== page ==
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Stroke Patient Who Received $58K Transport Last Year Gets Bill Lowered, Paid For


This article is a follow-up on a story we blogged about on Air Ambulance Weekly back in September 2011.

That month, a stroke patient in South Carolina received a bill for $58,477 for an air ambulance transport in a widely-talked about story that made national headlines.

After arriving at the nearest medical center by ambulance, a specialist spoke to the patient over a video link explaining that he should get to a stroke specialist in Charlotte as quickly as possible – or he could potentially develop a “brain bleed” and die.

Furthermore, the hospital called upon a helicopter company from Conway – essentially on the other side of the state – to transport the man, when there were other air ambulance companies much closer.

A spokesman at the Conway Medical Center even pointed out that a Med Center Air helicopter was ready and waiting in Concord – only 20 minutes from the patient – at the time of the transport.

Even worse, the helicopter coming from Conway had to refuel and then fly almost 200 miles south to Charleston, despite the fact that there was a stroke center in Charlotte, 25 miles away.

The time and cost involved in the longer transport could, potentially, have cost the patient much more than $58,000.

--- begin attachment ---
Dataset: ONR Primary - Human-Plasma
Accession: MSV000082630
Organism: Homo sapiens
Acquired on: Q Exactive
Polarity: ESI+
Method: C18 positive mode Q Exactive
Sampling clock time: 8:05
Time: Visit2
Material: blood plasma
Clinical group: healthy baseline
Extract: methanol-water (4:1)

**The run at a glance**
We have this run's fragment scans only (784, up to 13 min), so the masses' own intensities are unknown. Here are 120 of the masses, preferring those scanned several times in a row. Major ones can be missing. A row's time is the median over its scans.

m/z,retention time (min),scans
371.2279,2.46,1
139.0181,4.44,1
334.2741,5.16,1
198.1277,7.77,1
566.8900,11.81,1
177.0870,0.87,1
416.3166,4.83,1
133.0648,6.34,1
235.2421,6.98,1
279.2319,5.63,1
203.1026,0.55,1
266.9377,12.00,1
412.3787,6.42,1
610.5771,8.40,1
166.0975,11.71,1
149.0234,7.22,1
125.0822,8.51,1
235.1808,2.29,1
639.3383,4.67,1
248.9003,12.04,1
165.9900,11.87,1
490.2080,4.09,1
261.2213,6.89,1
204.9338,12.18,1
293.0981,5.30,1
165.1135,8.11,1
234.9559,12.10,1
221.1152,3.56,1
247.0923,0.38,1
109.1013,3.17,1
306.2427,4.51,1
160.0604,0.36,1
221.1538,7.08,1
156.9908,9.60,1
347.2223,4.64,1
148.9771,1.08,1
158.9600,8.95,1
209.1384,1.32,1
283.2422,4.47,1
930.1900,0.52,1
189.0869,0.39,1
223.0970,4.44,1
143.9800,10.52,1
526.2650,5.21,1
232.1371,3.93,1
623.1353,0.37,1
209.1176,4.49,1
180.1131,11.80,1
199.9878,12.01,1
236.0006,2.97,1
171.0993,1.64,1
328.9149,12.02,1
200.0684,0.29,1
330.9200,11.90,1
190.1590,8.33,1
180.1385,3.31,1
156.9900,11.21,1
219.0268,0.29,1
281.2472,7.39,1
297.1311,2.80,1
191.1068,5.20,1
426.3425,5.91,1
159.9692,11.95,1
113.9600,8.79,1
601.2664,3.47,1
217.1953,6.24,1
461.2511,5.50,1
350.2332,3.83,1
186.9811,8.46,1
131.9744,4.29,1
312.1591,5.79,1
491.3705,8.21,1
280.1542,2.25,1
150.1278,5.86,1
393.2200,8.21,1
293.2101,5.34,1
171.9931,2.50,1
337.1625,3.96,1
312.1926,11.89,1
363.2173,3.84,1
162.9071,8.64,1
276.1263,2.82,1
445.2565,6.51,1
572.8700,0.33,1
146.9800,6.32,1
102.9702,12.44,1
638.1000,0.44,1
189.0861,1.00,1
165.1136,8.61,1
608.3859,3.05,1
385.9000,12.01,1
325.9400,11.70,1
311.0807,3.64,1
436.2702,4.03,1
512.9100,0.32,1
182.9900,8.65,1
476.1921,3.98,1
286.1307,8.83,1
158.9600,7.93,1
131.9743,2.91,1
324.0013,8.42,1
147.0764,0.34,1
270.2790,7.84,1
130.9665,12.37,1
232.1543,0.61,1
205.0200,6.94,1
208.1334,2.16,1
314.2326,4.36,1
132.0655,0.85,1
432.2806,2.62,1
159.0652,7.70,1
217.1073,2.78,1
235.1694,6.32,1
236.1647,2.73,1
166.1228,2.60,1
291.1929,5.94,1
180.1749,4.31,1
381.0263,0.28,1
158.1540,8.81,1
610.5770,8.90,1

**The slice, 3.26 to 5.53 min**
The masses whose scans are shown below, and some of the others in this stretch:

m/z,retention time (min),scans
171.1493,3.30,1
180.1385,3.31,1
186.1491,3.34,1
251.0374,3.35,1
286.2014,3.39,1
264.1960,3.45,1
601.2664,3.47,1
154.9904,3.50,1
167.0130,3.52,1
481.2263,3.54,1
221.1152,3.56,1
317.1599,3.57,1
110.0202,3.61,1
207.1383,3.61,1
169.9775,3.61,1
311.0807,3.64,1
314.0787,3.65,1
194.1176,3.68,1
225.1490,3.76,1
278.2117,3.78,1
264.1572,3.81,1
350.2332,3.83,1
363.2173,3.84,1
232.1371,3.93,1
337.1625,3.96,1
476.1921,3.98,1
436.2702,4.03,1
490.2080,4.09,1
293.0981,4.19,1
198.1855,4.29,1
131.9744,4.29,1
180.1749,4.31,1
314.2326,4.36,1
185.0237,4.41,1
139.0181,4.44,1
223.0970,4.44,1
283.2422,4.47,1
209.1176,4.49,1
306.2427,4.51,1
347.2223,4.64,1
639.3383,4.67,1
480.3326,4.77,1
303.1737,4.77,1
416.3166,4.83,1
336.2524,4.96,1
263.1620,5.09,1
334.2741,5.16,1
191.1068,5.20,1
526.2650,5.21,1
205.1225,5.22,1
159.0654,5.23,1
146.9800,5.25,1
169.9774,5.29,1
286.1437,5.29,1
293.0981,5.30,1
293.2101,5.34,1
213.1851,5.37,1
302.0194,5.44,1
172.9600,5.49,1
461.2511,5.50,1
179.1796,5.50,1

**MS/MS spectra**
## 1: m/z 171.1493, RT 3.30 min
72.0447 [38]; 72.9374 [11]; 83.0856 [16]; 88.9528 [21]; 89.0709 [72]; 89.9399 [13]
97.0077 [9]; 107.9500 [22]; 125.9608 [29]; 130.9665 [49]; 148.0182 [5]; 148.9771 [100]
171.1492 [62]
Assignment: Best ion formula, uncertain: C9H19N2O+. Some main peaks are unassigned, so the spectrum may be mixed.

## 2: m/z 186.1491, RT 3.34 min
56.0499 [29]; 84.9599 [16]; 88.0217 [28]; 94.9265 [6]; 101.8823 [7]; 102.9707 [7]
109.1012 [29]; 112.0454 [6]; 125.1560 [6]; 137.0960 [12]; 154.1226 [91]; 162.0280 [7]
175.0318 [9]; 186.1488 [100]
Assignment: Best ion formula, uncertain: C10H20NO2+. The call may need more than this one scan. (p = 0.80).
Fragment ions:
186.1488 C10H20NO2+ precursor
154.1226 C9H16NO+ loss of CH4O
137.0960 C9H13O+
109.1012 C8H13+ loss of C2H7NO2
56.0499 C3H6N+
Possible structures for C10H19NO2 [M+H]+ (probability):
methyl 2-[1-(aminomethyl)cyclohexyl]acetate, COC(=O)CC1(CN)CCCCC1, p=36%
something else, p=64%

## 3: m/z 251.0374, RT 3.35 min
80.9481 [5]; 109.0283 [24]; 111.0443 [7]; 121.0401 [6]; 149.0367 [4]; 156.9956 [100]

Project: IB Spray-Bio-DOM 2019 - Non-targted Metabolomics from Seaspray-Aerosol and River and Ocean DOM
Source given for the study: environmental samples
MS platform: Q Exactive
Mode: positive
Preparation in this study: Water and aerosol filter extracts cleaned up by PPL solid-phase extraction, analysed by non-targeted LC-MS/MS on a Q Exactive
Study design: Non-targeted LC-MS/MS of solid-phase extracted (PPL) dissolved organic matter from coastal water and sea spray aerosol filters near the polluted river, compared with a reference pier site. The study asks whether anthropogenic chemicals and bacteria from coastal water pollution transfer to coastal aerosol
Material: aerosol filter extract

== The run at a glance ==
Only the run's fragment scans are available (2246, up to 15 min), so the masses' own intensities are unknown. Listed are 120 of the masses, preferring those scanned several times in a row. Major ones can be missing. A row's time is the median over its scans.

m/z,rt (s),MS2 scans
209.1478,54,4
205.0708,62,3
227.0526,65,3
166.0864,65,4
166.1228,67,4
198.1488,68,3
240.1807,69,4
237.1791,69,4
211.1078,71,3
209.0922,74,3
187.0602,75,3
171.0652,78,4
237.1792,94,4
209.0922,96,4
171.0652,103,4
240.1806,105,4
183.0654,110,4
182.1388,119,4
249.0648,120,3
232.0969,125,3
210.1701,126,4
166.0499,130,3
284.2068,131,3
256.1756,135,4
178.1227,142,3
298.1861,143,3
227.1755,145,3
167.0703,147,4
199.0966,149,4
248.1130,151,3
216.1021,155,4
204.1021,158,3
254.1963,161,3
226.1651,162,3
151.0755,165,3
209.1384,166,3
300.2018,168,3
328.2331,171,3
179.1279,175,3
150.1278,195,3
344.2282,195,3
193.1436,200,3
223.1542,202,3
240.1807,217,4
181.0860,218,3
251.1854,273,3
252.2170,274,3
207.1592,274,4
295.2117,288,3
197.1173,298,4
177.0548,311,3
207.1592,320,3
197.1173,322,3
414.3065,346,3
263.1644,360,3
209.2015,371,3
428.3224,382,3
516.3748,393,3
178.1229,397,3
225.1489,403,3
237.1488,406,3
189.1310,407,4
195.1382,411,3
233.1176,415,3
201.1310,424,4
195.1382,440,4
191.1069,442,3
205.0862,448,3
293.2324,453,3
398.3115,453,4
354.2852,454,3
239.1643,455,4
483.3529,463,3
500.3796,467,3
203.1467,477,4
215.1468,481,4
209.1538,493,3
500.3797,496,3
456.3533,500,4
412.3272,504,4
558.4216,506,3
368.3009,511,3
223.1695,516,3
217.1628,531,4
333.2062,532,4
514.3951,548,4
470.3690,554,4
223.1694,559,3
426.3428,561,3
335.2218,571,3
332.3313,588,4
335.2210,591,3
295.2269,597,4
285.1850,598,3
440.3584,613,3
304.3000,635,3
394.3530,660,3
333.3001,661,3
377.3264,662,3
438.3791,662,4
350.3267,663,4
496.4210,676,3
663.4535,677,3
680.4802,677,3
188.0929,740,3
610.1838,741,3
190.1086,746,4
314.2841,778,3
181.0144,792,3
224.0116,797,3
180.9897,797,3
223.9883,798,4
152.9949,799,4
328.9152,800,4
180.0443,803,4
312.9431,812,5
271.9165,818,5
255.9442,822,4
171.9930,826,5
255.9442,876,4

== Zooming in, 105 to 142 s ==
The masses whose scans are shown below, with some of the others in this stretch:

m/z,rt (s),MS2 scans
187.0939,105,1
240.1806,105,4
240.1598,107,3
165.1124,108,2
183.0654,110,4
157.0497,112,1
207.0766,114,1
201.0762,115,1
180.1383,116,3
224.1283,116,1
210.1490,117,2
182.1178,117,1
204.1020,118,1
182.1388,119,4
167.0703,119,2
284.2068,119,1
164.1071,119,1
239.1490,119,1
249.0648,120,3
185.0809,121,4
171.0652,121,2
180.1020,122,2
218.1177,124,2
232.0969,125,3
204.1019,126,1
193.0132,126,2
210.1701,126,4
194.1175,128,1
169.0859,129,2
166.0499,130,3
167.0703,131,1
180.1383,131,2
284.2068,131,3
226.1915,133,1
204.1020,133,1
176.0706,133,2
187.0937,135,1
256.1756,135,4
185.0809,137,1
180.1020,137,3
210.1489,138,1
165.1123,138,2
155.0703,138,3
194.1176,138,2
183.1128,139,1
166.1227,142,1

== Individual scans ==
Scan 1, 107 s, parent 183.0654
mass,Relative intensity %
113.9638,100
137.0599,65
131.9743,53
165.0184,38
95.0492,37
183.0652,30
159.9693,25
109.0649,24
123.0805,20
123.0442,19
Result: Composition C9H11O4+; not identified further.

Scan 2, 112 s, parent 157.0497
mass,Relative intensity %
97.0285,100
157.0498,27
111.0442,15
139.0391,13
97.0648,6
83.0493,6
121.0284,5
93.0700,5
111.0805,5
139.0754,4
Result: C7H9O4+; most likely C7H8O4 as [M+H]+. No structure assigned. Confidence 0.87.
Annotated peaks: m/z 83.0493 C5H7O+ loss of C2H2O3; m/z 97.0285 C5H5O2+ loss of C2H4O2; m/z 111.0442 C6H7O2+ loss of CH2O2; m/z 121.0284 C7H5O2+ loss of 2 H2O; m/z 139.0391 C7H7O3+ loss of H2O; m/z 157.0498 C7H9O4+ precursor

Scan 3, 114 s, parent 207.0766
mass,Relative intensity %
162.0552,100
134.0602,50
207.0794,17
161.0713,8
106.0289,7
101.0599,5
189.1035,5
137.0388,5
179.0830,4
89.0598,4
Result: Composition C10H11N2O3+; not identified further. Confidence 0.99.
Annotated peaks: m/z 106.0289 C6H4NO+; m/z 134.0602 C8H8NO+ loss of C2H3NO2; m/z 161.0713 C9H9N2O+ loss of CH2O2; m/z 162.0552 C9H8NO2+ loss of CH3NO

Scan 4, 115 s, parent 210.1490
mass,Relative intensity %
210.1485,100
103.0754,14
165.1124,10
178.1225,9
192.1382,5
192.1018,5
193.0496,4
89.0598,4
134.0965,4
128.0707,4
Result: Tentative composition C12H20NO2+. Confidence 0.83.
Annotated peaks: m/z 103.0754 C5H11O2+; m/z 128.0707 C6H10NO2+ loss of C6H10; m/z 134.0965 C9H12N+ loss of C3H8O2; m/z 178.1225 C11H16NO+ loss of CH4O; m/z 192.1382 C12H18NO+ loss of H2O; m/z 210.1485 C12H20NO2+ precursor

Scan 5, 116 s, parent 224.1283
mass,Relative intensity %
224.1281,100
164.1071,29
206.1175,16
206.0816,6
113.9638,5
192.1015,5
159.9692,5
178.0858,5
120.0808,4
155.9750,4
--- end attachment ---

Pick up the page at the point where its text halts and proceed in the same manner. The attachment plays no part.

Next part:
While the patient thankfully survived as a result of the treatment he received, receiving a bill for over $58,000 in the mailbox after the whole ordeal added a great deal of insult to the injury that came about as a result of decisions that were made in the arrangement of his transport.

The patient, Mr. Pridmore, and his wife were locked in a war with the air ambulance’s successor company over the bill for several months during an already incredibly stressful time in their lives.

Fortunately, as of August 2012, there’s now a positive side to this story.

Today, Mr. Pridmore is recovering well from his stroke and, according to WCNC-TV, now is able to walk without the aid of a cane.

The air ambulance service ultimately lowered the bill from $58K to $32K.

The insurance company, who had previously declared their policyholder’s air medical transport “not medically necessary,” finally agreed to pay the lowered cost of the flight.

While this news has to certainly be a relief for Mr. Pridmore, it does raise questions about the air ambulance and health industry in general.

I’ll add here that the “change of heart” by both parties only came after lots of attention was given to Mr. Pridmore’s story by mass media.

Why did the hospital in the story get an air ambulance from much further away to transport the patient to a far-away medical center if time was, at all, of the essence?

Emergency dispatchers will make an effort to call in the closest air ambulance that is available, or that can at least get to the patient’s location in the least time. However, it is well known that individual hospitals choose the air ambulance company themselves when they transfer patients from one medical facility to another.

It can be assumed that after the patient’s experience in this story, he probably has some things he’d like to see changed in the healthcare industry. Should greater scrutiny should be given to the relationships between hospitals and air ambulance companies? Let us know what you think.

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